ORLANDO, Fla. - Real estate analysts say the nation's housing market is slowing from the breakneck construction pace of the last few years. But you wouldn't have known that from walking through the exhibit halls of this year's International Builders' Show, held here Jan. 11-14.

This cupola was part of the display for Sunnyvale, Texas-based Beach Sheet Metal Co. Inc.


According to the National Association of Home Builders, a Washington, D.C., trade group that sponsors the show, a record 105,000 people packed Orlando's Orange County Convention Center during the four-day event.

The show's 1,600 exhibitors, representing some of the biggest names in residential construction, took up more than 1.5 million square feet of floor space in two convention halls - ensuring attendees had sore feet.

It also explained why at least one exhibitor was selling cushioning shoe inserts.

With so many companies' products - from doors to windows and even artificial grass - on display, attendees who worked in the HVAC and sheet metal industry might have had to search a bit to find products for their occupations, but it wasn't too hard. A number of makers of metal roofing, furnaces, air conditioners and tools were hawking their products.

Thermaflex's busy booth showed off the company's flexible duct products.

Products

Here's a rundown of some of the new items on display.

Gerard Roofing Technologies of Leesburg, Fla., was promoting its standing-seam roof, which it says is ideal for high-wind areas and is energy efficient. Available in 24-gauge and 26-gauge versions, the roof can be coated in 24 colors and it meets several building codes, officials say.

NuTone Inc. announced that the noise level of its QT Ultra Silent fan line has been reduced. The QTXEN 80-cfm fan now emits just 0.3 scones, and the 110-cfm version produces just 0.9 scones, according to NuTone officials. The fans are especially quiet when connected to 6-inch ductwork, they add.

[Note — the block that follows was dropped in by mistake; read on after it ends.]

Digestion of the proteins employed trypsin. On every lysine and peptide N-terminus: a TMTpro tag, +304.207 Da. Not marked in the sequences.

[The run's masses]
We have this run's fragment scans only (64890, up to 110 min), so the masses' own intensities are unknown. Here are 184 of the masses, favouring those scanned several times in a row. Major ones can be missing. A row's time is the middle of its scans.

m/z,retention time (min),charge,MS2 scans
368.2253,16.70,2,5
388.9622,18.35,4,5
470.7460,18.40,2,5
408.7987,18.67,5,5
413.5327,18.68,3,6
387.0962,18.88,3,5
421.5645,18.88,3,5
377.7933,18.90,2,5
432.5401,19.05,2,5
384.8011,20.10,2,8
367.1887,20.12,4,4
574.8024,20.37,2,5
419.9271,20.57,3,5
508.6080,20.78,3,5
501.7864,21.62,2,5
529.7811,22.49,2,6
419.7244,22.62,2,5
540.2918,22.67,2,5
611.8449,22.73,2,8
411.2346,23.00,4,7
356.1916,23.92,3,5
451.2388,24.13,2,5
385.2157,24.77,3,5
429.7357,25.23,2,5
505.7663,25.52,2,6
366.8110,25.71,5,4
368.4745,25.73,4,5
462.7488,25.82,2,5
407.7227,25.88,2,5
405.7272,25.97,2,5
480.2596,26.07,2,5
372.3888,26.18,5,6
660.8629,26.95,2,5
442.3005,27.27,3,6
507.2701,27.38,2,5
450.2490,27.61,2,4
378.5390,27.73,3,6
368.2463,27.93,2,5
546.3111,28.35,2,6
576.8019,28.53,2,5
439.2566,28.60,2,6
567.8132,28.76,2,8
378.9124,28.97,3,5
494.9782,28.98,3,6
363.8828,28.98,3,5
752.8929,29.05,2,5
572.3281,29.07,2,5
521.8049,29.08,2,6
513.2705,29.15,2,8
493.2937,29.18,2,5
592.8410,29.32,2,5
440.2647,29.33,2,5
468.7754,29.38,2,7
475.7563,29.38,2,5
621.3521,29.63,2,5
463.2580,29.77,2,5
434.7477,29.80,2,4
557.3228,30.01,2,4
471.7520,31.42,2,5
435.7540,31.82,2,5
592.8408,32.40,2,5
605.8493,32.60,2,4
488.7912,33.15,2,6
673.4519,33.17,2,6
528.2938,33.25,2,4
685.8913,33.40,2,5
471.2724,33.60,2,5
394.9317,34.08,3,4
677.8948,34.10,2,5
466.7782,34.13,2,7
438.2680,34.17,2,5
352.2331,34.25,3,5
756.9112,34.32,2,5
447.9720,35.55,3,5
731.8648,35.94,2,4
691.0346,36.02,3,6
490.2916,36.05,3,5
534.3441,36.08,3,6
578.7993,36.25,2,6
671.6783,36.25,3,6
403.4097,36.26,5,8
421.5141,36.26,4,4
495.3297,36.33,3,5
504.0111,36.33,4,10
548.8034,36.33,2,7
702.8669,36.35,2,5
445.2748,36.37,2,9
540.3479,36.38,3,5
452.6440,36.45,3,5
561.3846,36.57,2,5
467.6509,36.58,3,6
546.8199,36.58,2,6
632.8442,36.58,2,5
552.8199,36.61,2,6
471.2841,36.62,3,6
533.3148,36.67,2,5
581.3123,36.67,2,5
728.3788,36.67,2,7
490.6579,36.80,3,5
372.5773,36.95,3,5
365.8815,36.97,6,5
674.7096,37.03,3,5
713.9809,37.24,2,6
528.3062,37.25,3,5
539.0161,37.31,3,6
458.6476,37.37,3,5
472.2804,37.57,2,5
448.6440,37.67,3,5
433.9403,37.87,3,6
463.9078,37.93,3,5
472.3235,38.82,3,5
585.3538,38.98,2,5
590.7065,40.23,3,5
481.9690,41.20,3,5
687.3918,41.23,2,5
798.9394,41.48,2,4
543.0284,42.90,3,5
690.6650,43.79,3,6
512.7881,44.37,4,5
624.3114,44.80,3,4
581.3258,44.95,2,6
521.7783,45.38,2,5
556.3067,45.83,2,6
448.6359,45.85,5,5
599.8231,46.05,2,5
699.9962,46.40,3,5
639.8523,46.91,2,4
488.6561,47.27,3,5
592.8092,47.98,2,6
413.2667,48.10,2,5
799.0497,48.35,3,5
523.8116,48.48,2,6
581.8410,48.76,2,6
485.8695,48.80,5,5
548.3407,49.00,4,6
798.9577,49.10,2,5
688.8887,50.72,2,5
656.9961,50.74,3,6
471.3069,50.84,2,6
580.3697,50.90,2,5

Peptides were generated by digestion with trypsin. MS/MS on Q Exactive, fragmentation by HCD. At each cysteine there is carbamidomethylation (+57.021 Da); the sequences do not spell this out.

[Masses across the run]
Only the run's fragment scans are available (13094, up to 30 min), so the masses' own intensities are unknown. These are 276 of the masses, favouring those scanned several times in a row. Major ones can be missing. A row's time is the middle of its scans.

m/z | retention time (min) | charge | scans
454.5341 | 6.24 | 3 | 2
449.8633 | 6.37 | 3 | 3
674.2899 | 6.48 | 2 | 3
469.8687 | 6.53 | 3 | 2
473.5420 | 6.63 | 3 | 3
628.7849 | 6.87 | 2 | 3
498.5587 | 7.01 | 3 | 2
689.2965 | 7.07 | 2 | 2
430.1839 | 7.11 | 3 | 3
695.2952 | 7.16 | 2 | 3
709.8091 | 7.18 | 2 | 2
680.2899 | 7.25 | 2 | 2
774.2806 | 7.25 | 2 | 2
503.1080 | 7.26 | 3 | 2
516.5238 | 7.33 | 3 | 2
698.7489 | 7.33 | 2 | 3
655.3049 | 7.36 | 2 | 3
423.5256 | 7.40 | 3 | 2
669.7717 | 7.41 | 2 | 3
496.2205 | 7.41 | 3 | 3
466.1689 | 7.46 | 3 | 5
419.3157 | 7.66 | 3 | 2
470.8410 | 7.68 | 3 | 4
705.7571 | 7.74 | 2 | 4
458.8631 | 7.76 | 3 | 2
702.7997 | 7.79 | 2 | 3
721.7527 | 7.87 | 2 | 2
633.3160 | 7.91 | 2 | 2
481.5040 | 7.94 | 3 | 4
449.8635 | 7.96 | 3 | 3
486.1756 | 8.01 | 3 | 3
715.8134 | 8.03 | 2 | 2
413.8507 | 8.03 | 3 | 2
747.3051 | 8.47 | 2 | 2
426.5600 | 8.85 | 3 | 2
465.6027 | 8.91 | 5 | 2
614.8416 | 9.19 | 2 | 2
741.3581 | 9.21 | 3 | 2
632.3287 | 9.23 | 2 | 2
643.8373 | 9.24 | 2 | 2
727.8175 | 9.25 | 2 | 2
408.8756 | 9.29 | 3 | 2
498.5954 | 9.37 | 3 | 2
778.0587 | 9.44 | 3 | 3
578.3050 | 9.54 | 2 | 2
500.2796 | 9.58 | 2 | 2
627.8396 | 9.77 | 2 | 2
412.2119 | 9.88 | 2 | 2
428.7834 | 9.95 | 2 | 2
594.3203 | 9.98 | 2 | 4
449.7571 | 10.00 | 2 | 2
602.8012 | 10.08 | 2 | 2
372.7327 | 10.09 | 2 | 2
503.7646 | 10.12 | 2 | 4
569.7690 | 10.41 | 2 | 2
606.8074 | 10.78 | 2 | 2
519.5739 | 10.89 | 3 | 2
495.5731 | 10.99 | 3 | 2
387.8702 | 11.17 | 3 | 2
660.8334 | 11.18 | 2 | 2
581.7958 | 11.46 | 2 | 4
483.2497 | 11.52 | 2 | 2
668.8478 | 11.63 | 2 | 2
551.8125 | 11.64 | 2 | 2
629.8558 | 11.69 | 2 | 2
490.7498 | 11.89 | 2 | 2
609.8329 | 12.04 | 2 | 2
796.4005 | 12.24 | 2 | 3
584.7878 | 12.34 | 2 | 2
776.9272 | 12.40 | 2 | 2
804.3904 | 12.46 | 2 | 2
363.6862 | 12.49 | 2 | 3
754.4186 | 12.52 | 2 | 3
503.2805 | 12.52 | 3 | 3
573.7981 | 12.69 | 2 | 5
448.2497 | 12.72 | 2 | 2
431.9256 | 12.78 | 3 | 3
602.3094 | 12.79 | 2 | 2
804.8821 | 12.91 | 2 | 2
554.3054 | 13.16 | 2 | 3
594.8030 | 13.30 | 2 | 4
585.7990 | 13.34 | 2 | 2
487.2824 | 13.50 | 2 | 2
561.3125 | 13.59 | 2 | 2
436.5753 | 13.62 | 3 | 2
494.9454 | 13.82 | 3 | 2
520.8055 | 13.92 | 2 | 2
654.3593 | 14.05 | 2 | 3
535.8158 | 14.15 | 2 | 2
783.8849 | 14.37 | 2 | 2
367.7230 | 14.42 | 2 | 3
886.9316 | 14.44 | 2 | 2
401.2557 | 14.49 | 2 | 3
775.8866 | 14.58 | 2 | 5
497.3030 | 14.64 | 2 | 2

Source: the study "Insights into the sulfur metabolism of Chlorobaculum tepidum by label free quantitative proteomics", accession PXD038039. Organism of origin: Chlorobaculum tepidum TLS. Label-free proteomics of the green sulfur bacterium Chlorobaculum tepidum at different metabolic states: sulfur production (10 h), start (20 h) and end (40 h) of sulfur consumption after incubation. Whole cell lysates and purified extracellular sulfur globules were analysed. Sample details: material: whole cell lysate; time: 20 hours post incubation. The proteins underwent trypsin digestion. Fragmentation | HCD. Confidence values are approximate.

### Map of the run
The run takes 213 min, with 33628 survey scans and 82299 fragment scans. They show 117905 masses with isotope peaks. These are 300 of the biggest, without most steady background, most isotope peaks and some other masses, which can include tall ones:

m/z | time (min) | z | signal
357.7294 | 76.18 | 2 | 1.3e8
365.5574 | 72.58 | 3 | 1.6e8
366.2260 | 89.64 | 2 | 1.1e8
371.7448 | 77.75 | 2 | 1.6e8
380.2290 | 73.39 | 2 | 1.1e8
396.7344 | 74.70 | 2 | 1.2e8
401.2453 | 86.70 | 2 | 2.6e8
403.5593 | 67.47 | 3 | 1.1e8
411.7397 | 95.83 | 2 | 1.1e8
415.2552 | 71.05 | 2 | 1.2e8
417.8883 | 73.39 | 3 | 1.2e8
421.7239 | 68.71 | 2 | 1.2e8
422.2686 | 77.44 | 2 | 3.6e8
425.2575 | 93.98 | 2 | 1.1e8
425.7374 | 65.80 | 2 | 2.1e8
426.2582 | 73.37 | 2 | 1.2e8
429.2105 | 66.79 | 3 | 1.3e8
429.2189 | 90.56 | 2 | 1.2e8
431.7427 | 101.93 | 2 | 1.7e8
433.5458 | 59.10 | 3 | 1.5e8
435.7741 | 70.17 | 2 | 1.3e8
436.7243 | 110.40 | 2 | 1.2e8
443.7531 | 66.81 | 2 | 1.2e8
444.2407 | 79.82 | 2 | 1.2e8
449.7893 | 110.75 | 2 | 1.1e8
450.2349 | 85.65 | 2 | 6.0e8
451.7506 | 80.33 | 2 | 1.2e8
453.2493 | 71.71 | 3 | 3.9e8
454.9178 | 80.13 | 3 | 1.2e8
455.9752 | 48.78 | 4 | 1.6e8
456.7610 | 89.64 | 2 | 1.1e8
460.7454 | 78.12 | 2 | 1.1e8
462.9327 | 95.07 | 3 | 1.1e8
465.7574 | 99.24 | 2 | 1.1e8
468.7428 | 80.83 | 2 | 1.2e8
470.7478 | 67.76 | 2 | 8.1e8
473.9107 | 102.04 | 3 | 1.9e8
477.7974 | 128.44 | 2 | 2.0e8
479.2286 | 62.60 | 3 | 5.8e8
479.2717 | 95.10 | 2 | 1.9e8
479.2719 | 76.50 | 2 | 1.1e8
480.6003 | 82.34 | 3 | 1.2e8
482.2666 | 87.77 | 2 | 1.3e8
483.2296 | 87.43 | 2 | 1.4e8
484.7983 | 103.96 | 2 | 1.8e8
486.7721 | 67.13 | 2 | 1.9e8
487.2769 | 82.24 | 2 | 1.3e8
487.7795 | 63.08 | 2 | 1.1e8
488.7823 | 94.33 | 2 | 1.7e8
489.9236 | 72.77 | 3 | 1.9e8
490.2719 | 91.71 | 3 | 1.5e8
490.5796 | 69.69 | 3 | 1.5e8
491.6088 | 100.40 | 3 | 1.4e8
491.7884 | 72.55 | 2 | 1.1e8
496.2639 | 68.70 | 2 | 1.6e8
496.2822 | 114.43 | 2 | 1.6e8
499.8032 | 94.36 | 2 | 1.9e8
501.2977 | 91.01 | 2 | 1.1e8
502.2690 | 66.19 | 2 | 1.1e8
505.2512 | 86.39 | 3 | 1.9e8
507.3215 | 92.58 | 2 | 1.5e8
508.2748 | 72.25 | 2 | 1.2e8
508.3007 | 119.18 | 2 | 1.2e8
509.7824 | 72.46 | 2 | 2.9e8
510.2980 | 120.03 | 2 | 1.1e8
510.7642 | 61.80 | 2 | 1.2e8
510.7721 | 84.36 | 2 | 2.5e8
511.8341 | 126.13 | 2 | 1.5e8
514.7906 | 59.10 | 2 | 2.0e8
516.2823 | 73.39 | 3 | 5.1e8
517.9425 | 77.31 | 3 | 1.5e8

Power tool manufacturer DeWalt launched a reciprocating saw line in 12- and 13-amp versions. Company officials say the saws are ideal for those who perform HVAC work. The saws have a 1 1/8-inch stroke length and a variable-speed trigger. A forged wobble plate helps the saws resist damage from drops.

Rheem Manufacturing Co.'s air-conditioning division was promoting several new products, among them a group of air handlers designed for warmer regions where a traditional gas furnace is not needed. Rheem is marketing them under the Prestige Series, Classic Plus and Classic Series names. The company's Ruud group is calling the units the Ultra Series, High Achiever and Achiever Series. All units can be installed horizontally left or right, and for upflow or downflow use.

Architectural metals company Rheinzink America Inc. was showing its roofing and façade products. Rheinzink offers double standing-seam roofing products, which the company says are ideal for uses where the roof angle is 25 degrees or less, with a minimum slope of 3 degrees to 5 degrees. Concave or convex curves are possible, along with other architectural details. Rheinzink also offers batten seams and angled vertical seams.

Minnesota's Malco Products Inc. was demonstrating the TurboShear HD, the heavy-duty version of its regular TurboShear, designed to cut metal up to 18 gauge. Its larger, wide-open jaws cut layered metal seams, including the ribbed seams of spiral ductwork, officials say. It also makes angled cuts.

Robert Bosch Tool Corp. recently released the RZ18V, an 18-volt version of its popular cordless RotoZip spiral saw. The saw uses Bosch's Bluecore batteries, which the company says means it will last up to 50 percent longer than before.

For HVAC contractors, it offers attachments that make cutting ductwork easy, officials add. It tops out at 30,000 rpm.

International Comfort Products announced the PS90-DV gas furnace line, which will be marketed under the Comfortmaker brand. Designed to be easy to install, the furnace is certified for direct two-vent piping. It has a single-stage gas valve and ignition control. It comes with 24- and 115-volt connections to make attaching humidifiers easier.

National Association of Home Builders chief economist David Seiders predicts residential building and sales will slow a little. However, the market will remain strong, he told attendees during a Jan. 11 presentation.